Amadi advised that the Federal Government should not adopt all the academic economic policies and liberal policies without adapting them to the Nigerian context, adding that real growth occurring in Europe, Asia and some African countries was after their leaders localised these theories.
He added that the government “should focus economic development policy around the wellbeing of Nigerian citizens. Development is transformation. You cannot think about development as only you know skyscrapers and a few businesses -helicopters and private jets. The real measure of development is like China that transformed in less than 30 years. It took close to a billion people out of poverty and became one of the largest economies in the world through good leadership.
FG should ensure economic models in communities
Also speaking, the Director of the International Institute of Journalism, Emmanuel Usman Shehu, urged the Nigerian government to ensure economic development models in communities to improve access for the average and poor Nigerians.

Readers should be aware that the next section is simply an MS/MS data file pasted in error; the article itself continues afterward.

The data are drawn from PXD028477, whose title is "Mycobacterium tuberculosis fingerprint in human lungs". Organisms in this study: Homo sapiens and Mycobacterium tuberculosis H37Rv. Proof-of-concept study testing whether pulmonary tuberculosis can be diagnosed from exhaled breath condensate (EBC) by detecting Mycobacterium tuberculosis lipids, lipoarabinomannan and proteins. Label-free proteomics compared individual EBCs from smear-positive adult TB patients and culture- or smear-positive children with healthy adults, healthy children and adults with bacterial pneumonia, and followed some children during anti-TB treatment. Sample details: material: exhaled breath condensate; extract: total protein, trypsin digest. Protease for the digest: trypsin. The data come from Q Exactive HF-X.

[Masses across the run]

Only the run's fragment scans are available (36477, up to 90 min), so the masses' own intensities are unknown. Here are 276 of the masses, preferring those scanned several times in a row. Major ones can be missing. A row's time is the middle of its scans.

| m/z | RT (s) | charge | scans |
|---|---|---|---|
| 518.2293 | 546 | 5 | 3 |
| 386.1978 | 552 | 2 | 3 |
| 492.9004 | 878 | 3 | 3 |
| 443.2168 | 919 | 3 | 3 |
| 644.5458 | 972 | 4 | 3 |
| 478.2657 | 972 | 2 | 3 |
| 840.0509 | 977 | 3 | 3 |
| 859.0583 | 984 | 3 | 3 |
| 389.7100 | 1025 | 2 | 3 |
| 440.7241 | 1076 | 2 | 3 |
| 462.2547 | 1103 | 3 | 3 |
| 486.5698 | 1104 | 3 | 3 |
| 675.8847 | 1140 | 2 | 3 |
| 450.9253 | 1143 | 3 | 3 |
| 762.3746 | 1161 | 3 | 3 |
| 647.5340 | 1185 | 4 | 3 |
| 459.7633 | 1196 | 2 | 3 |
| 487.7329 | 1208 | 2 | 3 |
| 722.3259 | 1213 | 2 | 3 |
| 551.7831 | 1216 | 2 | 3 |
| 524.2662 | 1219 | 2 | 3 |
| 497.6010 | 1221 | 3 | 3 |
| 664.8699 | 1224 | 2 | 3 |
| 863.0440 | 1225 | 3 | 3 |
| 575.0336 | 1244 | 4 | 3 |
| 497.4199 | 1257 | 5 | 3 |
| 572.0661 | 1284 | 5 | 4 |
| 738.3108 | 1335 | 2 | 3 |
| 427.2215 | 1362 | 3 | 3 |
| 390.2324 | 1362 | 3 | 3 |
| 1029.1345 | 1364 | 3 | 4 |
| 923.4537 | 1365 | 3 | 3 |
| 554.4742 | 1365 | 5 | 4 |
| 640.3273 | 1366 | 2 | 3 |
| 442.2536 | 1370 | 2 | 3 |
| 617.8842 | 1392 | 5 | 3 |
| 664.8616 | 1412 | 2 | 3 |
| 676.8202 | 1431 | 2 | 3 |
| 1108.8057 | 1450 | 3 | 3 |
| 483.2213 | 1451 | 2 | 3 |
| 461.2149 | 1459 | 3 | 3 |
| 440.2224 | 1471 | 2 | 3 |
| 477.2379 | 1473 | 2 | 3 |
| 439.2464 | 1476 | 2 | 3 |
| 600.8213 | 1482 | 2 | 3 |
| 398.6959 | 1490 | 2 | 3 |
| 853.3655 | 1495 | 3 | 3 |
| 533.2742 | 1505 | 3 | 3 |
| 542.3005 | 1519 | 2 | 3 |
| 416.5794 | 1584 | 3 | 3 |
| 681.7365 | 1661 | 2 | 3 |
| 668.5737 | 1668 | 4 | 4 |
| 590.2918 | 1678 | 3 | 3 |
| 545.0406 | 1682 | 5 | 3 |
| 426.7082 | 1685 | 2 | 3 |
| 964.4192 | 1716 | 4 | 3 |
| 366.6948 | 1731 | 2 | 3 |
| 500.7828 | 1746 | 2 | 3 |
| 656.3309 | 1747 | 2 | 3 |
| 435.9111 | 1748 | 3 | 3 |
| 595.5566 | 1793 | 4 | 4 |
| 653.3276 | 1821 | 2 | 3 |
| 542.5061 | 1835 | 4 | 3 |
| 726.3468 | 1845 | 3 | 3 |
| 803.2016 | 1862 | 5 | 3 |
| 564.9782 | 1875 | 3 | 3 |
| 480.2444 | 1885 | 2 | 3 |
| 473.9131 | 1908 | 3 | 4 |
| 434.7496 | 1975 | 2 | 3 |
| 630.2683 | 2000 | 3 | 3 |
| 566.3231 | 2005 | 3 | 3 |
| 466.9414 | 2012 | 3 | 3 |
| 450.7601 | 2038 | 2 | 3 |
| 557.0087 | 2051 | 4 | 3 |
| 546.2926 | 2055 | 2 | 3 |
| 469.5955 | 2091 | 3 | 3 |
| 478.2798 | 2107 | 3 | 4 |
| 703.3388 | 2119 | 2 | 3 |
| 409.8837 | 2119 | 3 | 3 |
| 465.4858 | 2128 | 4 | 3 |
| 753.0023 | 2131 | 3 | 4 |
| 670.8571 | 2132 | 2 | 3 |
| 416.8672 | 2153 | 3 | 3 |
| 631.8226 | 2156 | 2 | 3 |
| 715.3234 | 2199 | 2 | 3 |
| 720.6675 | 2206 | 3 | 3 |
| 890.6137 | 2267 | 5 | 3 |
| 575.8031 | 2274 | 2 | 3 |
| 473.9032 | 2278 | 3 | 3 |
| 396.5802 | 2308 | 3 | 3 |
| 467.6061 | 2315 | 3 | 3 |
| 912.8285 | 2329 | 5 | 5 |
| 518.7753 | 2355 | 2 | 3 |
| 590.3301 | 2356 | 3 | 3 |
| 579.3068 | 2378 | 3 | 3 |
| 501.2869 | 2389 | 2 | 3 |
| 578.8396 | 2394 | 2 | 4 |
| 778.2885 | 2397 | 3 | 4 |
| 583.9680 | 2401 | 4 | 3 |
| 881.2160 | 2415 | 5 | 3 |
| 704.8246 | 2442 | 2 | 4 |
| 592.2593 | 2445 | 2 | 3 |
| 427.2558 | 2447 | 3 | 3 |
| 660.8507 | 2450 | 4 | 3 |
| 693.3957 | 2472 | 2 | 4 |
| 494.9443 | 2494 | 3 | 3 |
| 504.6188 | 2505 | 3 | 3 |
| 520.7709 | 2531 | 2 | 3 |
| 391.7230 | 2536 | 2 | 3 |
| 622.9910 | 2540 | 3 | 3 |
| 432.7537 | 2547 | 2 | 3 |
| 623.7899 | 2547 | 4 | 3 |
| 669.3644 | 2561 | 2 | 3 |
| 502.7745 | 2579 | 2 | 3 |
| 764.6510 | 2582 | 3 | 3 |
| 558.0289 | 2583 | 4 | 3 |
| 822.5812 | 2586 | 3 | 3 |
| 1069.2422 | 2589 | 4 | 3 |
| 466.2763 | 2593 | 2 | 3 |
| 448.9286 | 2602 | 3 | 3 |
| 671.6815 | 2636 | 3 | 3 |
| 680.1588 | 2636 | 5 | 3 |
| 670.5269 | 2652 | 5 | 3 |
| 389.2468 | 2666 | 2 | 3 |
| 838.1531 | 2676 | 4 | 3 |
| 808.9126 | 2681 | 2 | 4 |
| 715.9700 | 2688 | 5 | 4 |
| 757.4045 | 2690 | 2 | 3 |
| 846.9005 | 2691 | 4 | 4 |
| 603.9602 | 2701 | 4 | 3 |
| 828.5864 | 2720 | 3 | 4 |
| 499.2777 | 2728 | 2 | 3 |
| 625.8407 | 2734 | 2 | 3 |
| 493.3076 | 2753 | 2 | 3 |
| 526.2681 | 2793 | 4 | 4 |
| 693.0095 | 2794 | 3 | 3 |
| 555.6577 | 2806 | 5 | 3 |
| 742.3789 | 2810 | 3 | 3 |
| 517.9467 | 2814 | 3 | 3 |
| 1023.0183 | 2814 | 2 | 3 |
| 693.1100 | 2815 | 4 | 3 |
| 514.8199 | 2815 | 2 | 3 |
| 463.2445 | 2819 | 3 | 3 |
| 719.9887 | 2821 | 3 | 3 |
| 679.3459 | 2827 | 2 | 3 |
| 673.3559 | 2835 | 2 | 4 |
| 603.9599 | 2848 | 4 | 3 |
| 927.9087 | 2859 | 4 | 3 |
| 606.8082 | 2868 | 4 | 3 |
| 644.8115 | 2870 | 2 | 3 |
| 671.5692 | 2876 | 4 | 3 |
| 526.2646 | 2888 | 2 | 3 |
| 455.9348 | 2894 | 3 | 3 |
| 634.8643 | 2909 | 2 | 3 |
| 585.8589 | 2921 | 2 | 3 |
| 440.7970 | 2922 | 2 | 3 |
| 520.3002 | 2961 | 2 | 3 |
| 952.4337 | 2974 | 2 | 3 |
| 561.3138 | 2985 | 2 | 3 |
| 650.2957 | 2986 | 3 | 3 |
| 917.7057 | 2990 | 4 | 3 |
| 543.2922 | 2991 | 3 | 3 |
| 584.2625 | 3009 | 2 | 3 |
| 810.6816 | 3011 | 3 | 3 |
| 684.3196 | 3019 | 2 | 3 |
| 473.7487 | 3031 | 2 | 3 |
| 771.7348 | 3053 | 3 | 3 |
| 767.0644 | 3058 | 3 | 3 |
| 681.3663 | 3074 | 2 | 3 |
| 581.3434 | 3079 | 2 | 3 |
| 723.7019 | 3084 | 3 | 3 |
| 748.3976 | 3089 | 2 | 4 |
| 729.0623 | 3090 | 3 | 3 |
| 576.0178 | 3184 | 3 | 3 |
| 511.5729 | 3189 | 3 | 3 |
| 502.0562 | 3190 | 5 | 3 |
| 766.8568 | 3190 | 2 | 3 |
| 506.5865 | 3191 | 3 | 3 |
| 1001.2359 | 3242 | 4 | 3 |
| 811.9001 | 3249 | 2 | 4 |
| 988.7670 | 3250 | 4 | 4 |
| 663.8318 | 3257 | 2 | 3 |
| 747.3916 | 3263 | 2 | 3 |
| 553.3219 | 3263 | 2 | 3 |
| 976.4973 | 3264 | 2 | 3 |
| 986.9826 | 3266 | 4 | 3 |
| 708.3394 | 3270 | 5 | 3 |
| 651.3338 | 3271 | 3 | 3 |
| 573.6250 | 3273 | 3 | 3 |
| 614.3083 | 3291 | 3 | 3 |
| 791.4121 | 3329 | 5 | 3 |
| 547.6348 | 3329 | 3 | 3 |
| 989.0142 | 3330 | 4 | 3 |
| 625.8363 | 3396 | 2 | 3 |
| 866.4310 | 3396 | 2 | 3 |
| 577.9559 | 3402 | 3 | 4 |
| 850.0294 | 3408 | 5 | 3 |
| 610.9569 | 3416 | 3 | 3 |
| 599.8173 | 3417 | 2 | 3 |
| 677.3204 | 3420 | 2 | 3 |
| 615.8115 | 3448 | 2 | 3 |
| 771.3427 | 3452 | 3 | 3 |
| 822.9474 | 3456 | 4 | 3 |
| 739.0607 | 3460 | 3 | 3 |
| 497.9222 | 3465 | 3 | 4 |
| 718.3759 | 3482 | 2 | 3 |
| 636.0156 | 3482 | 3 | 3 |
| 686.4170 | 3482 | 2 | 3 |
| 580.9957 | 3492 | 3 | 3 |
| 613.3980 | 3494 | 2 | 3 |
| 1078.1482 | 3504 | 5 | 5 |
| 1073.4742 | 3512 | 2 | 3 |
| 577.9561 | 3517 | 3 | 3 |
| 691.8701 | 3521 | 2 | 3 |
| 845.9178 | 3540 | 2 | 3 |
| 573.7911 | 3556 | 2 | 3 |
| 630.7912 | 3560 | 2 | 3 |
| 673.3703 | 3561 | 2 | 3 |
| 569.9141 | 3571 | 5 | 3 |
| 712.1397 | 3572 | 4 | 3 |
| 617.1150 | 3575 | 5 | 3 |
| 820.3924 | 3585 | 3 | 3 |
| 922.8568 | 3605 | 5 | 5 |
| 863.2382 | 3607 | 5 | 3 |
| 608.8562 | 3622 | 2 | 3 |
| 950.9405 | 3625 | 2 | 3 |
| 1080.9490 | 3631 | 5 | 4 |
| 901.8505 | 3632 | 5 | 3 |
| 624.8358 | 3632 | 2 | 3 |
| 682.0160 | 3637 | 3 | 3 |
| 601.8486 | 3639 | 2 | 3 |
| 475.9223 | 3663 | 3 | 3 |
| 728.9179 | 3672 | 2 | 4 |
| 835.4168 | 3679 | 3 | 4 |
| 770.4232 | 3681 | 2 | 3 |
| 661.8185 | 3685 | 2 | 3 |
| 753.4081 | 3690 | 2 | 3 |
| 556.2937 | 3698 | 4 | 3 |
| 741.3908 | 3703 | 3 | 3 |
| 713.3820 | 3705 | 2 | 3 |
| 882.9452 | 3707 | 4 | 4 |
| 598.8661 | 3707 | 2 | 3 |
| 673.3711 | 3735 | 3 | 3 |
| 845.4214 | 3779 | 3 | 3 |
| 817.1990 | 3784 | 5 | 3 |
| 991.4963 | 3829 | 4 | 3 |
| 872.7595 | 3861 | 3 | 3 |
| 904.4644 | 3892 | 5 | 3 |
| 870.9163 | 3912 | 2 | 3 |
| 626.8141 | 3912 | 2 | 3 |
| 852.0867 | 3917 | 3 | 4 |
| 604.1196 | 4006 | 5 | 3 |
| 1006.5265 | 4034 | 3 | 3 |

“The models should be ones that include health, and transportation across board. Sustainable transportation is not the kind of fallacy that we practice here. Number three is talent and creativity across board. Identify peoples’ talents and their strengths. Support them to develop those talents because they create things through those talents.
“Housing is also one of the most important models. Give people housing loan funds. It’s not just for civil servants, but anybody who can repay should be able to have some loan.”
Shehu, one of the panellists, argued that the palliative being distributed by the Federal Government was a fallacy and solved no problem.
“Palliative is part of the fallacies that we are operating on. I’ve always said that because we have a colonized mind mentality, which leads us to dependency syndrome.
“If we want to develop, we must do things in our own way that suits us. Look at our own peculiarities. So, you take palliative because America is doing palliative. You don’t even know why. It came from the word palliative itself, a medical term used for people who are terminally ill. They are about to die.”
Reversing the negative growth